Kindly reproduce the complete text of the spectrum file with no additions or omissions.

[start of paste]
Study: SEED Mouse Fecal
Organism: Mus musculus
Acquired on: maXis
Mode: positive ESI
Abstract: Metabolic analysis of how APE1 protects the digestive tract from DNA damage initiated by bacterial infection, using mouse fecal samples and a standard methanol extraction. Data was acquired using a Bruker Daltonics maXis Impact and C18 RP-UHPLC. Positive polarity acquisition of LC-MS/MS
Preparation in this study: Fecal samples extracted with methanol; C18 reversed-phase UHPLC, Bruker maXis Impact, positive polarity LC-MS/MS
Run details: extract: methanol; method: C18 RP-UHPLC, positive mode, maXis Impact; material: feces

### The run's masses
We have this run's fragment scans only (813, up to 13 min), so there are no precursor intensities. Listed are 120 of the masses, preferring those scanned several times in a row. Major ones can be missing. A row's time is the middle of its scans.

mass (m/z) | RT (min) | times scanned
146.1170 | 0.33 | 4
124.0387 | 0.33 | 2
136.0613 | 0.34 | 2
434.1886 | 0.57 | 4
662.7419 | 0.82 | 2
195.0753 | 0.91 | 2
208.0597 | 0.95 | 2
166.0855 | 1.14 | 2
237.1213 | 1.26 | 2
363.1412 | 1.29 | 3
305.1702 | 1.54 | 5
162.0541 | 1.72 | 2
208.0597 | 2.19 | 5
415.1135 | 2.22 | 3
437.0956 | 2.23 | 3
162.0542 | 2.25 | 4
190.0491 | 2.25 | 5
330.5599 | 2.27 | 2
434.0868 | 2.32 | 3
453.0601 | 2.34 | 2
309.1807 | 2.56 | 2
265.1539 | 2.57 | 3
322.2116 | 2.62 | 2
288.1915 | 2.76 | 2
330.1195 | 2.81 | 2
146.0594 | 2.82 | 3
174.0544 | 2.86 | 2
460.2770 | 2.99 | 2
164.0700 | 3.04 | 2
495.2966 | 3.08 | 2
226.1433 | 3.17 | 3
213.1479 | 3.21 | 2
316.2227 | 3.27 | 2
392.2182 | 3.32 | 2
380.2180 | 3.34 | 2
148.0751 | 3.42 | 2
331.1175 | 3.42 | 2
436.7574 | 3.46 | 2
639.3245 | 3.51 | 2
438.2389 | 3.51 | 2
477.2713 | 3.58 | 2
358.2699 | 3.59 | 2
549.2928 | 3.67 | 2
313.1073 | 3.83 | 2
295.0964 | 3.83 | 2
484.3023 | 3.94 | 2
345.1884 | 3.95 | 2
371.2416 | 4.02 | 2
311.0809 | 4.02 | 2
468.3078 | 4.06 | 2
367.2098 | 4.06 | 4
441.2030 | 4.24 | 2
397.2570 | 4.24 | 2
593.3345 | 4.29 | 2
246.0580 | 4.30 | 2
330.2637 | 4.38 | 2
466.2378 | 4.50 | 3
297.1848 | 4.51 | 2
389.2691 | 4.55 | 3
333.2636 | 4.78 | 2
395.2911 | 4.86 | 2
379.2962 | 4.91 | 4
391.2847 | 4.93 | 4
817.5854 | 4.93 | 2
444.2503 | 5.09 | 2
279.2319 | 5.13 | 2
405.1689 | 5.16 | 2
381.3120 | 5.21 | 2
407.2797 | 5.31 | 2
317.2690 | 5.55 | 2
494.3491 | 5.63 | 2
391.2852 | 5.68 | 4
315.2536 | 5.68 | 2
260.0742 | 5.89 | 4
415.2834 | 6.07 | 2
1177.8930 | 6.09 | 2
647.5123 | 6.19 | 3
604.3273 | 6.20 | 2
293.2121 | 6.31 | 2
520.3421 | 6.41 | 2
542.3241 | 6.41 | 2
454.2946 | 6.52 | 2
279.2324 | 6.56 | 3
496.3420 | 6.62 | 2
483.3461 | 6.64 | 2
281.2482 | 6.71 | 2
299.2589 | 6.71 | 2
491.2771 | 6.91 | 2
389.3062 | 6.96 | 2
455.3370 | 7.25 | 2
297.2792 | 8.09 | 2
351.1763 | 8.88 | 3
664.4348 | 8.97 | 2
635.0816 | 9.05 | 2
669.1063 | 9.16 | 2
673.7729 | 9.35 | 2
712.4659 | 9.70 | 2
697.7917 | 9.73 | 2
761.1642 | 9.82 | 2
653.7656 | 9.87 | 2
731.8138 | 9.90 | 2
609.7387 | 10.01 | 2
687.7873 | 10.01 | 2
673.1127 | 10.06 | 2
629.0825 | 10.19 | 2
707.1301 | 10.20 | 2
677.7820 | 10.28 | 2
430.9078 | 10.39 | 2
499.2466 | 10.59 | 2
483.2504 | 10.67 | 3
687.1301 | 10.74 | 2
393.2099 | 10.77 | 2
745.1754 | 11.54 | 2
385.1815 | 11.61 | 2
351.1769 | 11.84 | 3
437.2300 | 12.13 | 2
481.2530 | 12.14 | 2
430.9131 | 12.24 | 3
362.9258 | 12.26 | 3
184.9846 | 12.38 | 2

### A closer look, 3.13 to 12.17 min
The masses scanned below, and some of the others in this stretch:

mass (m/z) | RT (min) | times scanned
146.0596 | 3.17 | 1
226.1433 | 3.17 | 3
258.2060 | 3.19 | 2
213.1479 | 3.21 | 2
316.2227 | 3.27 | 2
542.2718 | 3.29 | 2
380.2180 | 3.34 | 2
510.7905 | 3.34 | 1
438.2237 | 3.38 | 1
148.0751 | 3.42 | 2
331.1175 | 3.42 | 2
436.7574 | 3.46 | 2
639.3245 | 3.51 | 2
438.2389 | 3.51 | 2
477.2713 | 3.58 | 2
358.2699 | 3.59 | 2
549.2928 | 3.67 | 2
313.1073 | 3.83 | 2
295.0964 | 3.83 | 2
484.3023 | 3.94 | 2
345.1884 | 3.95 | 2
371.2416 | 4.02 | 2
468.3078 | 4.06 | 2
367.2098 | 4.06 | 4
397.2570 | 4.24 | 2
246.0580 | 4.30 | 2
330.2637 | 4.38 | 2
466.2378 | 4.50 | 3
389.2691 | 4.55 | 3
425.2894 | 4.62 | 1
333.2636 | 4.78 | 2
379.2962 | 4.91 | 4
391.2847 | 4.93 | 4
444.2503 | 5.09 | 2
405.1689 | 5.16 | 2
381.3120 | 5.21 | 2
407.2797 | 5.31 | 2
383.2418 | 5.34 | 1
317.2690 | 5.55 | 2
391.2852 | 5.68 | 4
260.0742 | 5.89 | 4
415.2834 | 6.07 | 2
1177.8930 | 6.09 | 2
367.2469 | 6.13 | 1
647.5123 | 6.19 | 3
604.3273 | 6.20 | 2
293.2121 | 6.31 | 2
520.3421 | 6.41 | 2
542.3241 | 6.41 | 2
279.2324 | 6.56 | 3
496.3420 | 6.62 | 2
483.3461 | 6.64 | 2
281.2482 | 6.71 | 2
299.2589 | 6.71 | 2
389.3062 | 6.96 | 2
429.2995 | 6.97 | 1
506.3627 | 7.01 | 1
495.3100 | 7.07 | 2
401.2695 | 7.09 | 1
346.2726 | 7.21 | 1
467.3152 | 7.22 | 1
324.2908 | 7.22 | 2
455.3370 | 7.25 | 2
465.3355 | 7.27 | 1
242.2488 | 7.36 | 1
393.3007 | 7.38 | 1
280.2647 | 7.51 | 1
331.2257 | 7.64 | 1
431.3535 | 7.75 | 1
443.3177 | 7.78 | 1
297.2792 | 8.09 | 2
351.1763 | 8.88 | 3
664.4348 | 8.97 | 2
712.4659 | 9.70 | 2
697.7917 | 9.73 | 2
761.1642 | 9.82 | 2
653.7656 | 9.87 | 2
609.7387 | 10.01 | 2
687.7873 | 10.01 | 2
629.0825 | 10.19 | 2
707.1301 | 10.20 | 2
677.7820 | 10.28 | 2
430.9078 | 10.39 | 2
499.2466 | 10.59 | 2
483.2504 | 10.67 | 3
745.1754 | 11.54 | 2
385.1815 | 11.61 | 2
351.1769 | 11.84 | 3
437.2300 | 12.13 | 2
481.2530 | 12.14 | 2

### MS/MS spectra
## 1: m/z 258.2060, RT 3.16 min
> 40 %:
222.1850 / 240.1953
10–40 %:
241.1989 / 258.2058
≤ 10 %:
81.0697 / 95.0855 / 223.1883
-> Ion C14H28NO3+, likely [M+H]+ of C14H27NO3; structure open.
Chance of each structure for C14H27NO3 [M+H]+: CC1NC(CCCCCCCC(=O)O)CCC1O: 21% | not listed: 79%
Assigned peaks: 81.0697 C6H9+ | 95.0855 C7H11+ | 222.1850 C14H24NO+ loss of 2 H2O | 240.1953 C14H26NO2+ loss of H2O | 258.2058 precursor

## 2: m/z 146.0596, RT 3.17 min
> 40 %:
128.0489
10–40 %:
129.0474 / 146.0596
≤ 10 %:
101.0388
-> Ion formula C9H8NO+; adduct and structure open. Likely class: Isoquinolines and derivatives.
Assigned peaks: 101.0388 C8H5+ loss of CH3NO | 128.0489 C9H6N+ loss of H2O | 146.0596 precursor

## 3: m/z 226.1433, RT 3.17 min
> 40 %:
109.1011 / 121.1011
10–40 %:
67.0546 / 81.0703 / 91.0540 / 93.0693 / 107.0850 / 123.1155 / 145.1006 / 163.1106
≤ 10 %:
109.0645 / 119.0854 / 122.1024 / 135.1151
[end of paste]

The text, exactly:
Study: SEED Mouse Fecal
Organism: Mus musculus
Acquired on: maXis
Mode: positive ESI
Abstract: Metabolic analysis of how APE1 protects the digestive tract from DNA damage initiated by bacterial infection, using mouse fecal samples and a standard methanol extraction. Data was acquired using a Bruker Daltonics maXis Impact and C18 RP-UHPLC. Positive polarity acquisition of LC-MS/MS
Preparation in this study: Fecal samples extracted with methanol; C18 reversed-phase UHPLC, Bruker maXis Impact, positive polarity LC-MS/MS
Run details: extract: methanol; method: C18 RP-UHPLC, positive mode, maXis Impact; material: feces

### The run's masses
We have this run's fragment scans only (813, up to 13 min), so there are no precursor intensities. Listed are 120 of the masses, preferring those scanned several times in a row. Major ones can be missing. A row's time is the middle of its scans.

mass (m/z) | RT (min) | times scanned
146.1170 | 0.33 | 4
124.0387 | 0.33 | 2
136.0613 | 0.34 | 2
434.1886 | 0.57 | 4
662.7419 | 0.82 | 2
195.0753 | 0.91 | 2
208.0597 | 0.95 | 2
166.0855 | 1.14 | 2
237.1213 | 1.26 | 2
363.1412 | 1.29 | 3
305.1702 | 1.54 | 5
162.0541 | 1.72 | 2
208.0597 | 2.19 | 5
415.1135 | 2.22 | 3
437.0956 | 2.23 | 3
162.0542 | 2.25 | 4
190.0491 | 2.25 | 5
330.5599 | 2.27 | 2
434.0868 | 2.32 | 3
453.0601 | 2.34 | 2
309.1807 | 2.56 | 2
265.1539 | 2.57 | 3
322.2116 | 2.62 | 2
288.1915 | 2.76 | 2
330.1195 | 2.81 | 2
146.0594 | 2.82 | 3
174.0544 | 2.86 | 2
460.2770 | 2.99 | 2
164.0700 | 3.04 | 2
495.2966 | 3.08 | 2
226.1433 | 3.17 | 3
213.1479 | 3.21 | 2
316.2227 | 3.27 | 2
392.2182 | 3.32 | 2
380.2180 | 3.34 | 2
148.0751 | 3.42 | 2
331.1175 | 3.42 | 2
436.7574 | 3.46 | 2
639.3245 | 3.51 | 2
438.2389 | 3.51 | 2
477.2713 | 3.58 | 2
358.2699 | 3.59 | 2
549.2928 | 3.67 | 2
313.1073 | 3.83 | 2
295.0964 | 3.83 | 2
484.3023 | 3.94 | 2
345.1884 | 3.95 | 2
371.2416 | 4.02 | 2
311.0809 | 4.02 | 2
468.3078 | 4.06 | 2
367.2098 | 4.06 | 4
441.2030 | 4.24 | 2
397.2570 | 4.24 | 2
593.3345 | 4.29 | 2
246.0580 | 4.30 | 2
330.2637 | 4.38 | 2
466.2378 | 4.50 | 3
297.1848 | 4.51 | 2
389.2691 | 4.55 | 3
333.2636 | 4.78 | 2
395.2911 | 4.86 | 2
379.2962 | 4.91 | 4
391.2847 | 4.93 | 4
817.5854 | 4.93 | 2
444.2503 | 5.09 | 2
279.2319 | 5.13 | 2
405.1689 | 5.16 | 2
381.3120 | 5.21 | 2
407.2797 | 5.31 | 2
317.2690 | 5.55 | 2
494.3491 | 5.63 | 2
391.2852 | 5.68 | 4
315.2536 | 5.68 | 2
260.0742 | 5.89 | 4
415.2834 | 6.07 | 2
1177.8930 | 6.09 | 2
647.5123 | 6.19 | 3
604.3273 | 6.20 | 2
293.2121 | 6.31 | 2
520.3421 | 6.41 | 2
542.3241 | 6.41 | 2
454.2946 | 6.52 | 2
279.2324 | 6.56 | 3
496.3420 | 6.62 | 2
483.3461 | 6.64 | 2
281.2482 | 6.71 | 2
299.2589 | 6.71 | 2
491.2771 | 6.91 | 2
389.3062 | 6.96 | 2
455.3370 | 7.25 | 2
297.2792 | 8.09 | 2
351.1763 | 8.88 | 3
664.4348 | 8.97 | 2
635.0816 | 9.05 | 2
669.1063 | 9.16 | 2
673.7729 | 9.35 | 2
712.4659 | 9.70 | 2
697.7917 | 9.73 | 2
761.1642 | 9.82 | 2
653.7656 | 9.87 | 2
731.8138 | 9.90 | 2
609.7387 | 10.01 | 2
687.7873 | 10.01 | 2
673.1127 | 10.06 | 2
629.0825 | 10.19 | 2
707.1301 | 10.20 | 2
677.7820 | 10.28 | 2
430.9078 | 10.39 | 2
499.2466 | 10.59 | 2
483.2504 | 10.67 | 3
687.1301 | 10.74 | 2
393.2099 | 10.77 | 2
745.1754 | 11.54 | 2
385.1815 | 11.61 | 2
351.1769 | 11.84 | 3
437.2300 | 12.13 | 2
481.2530 | 12.14 | 2
430.9131 | 12.24 | 3
362.9258 | 12.26 | 3
184.9846 | 12.38 | 2

### A closer look, 3.13 to 12.17 min
The masses scanned below, and some of the others in this stretch:

mass (m/z) | RT (min) | times scanned
146.0596 | 3.17 | 1
226.1433 | 3.17 | 3
258.2060 | 3.19 | 2
213.1479 | 3.21 | 2
316.2227 | 3.27 | 2
542.2718 | 3.29 | 2
380.2180 | 3.34 | 2
510.7905 | 3.34 | 1
438.2237 | 3.38 | 1
148.0751 | 3.42 | 2
331.1175 | 3.42 | 2
436.7574 | 3.46 | 2
639.3245 | 3.51 | 2
438.2389 | 3.51 | 2
477.2713 | 3.58 | 2
358.2699 | 3.59 | 2
549.2928 | 3.67 | 2
313.1073 | 3.83 | 2
295.0964 | 3.83 | 2
484.3023 | 3.94 | 2
345.1884 | 3.95 | 2
371.2416 | 4.02 | 2
468.3078 | 4.06 | 2
367.2098 | 4.06 | 4
397.2570 | 4.24 | 2
246.0580 | 4.30 | 2
330.2637 | 4.38 | 2
466.2378 | 4.50 | 3
389.2691 | 4.55 | 3
425.2894 | 4.62 | 1
333.2636 | 4.78 | 2
379.2962 | 4.91 | 4
391.2847 | 4.93 | 4
444.2503 | 5.09 | 2
405.1689 | 5.16 | 2
381.3120 | 5.21 | 2
407.2797 | 5.31 | 2
383.2418 | 5.34 | 1
317.2690 | 5.55 | 2
391.2852 | 5.68 | 4
260.0742 | 5.89 | 4
415.2834 | 6.07 | 2
1177.8930 | 6.09 | 2
367.2469 | 6.13 | 1
647.5123 | 6.19 | 3
604.3273 | 6.20 | 2
293.2121 | 6.31 | 2
520.3421 | 6.41 | 2
542.3241 | 6.41 | 2
279.2324 | 6.56 | 3
496.3420 | 6.62 | 2
483.3461 | 6.64 | 2
281.2482 | 6.71 | 2
299.2589 | 6.71 | 2
389.3062 | 6.96 | 2
429.2995 | 6.97 | 1
506.3627 | 7.01 | 1
495.3100 | 7.07 | 2
401.2695 | 7.09 | 1
346.2726 | 7.21 | 1
467.3152 | 7.22 | 1
324.2908 | 7.22 | 2
455.3370 | 7.25 | 2
465.3355 | 7.27 | 1
242.2488 | 7.36 | 1
393.3007 | 7.38 | 1
280.2647 | 7.51 | 1
331.2257 | 7.64 | 1
431.3535 | 7.75 | 1
443.3177 | 7.78 | 1
297.2792 | 8.09 | 2
351.1763 | 8.88 | 3
664.4348 | 8.97 | 2
712.4659 | 9.70 | 2
697.7917 | 9.73 | 2
761.1642 | 9.82 | 2
653.7656 | 9.87 | 2
609.7387 | 10.01 | 2
687.7873 | 10.01 | 2
629.0825 | 10.19 | 2
707.1301 | 10.20 | 2
677.7820 | 10.28 | 2
430.9078 | 10.39 | 2
499.2466 | 10.59 | 2
483.2504 | 10.67 | 3
745.1754 | 11.54 | 2
385.1815 | 11.61 | 2
351.1769 | 11.84 | 3
437.2300 | 12.13 | 2
481.2530 | 12.14 | 2

### MS/MS spectra
## 1: m/z 258.2060, RT 3.16 min
> 40 %:
222.1850 / 240.1953
10–40 %:
241.1989 / 258.2058
≤ 10 %:
81.0697 / 95.0855 / 223.1883
-> Ion C14H28NO3+, likely [M+H]+ of C14H27NO3; structure open.
Chance of each structure for C14H27NO3 [M+H]+: CC1NC(CCCCCCCC(=O)O)CCC1O: 21% | not listed: 79%
Assigned peaks: 81.0697 C6H9+ | 95.0855 C7H11+ | 222.1850 C14H24NO+ loss of 2 H2O | 240.1953 C14H26NO2+ loss of H2O | 258.2058 precursor

## 2: m/z 146.0596, RT 3.17 min
> 40 %:
128.0489
10–40 %:
129.0474 / 146.0596
≤ 10 %:
101.0388
-> Ion formula C9H8NO+; adduct and structure open. Likely class: Isoquinolines and derivatives.
Assigned peaks: 101.0388 C8H5+ loss of CH3NO | 128.0489 C9H6N+ loss of H2O | 146.0596 precursor

## 3: m/z 226.1433, RT 3.17 min
> 40 %:
109.1011 / 121.1011
10–40 %:
67.0546 / 81.0703 / 91.0540 / 93.0693 / 107.0850 / 123.1155 / 145.1006 / 163.1106
≤ 10 %:
109.0645 / 119.0854 / 122.1024 / 135.1151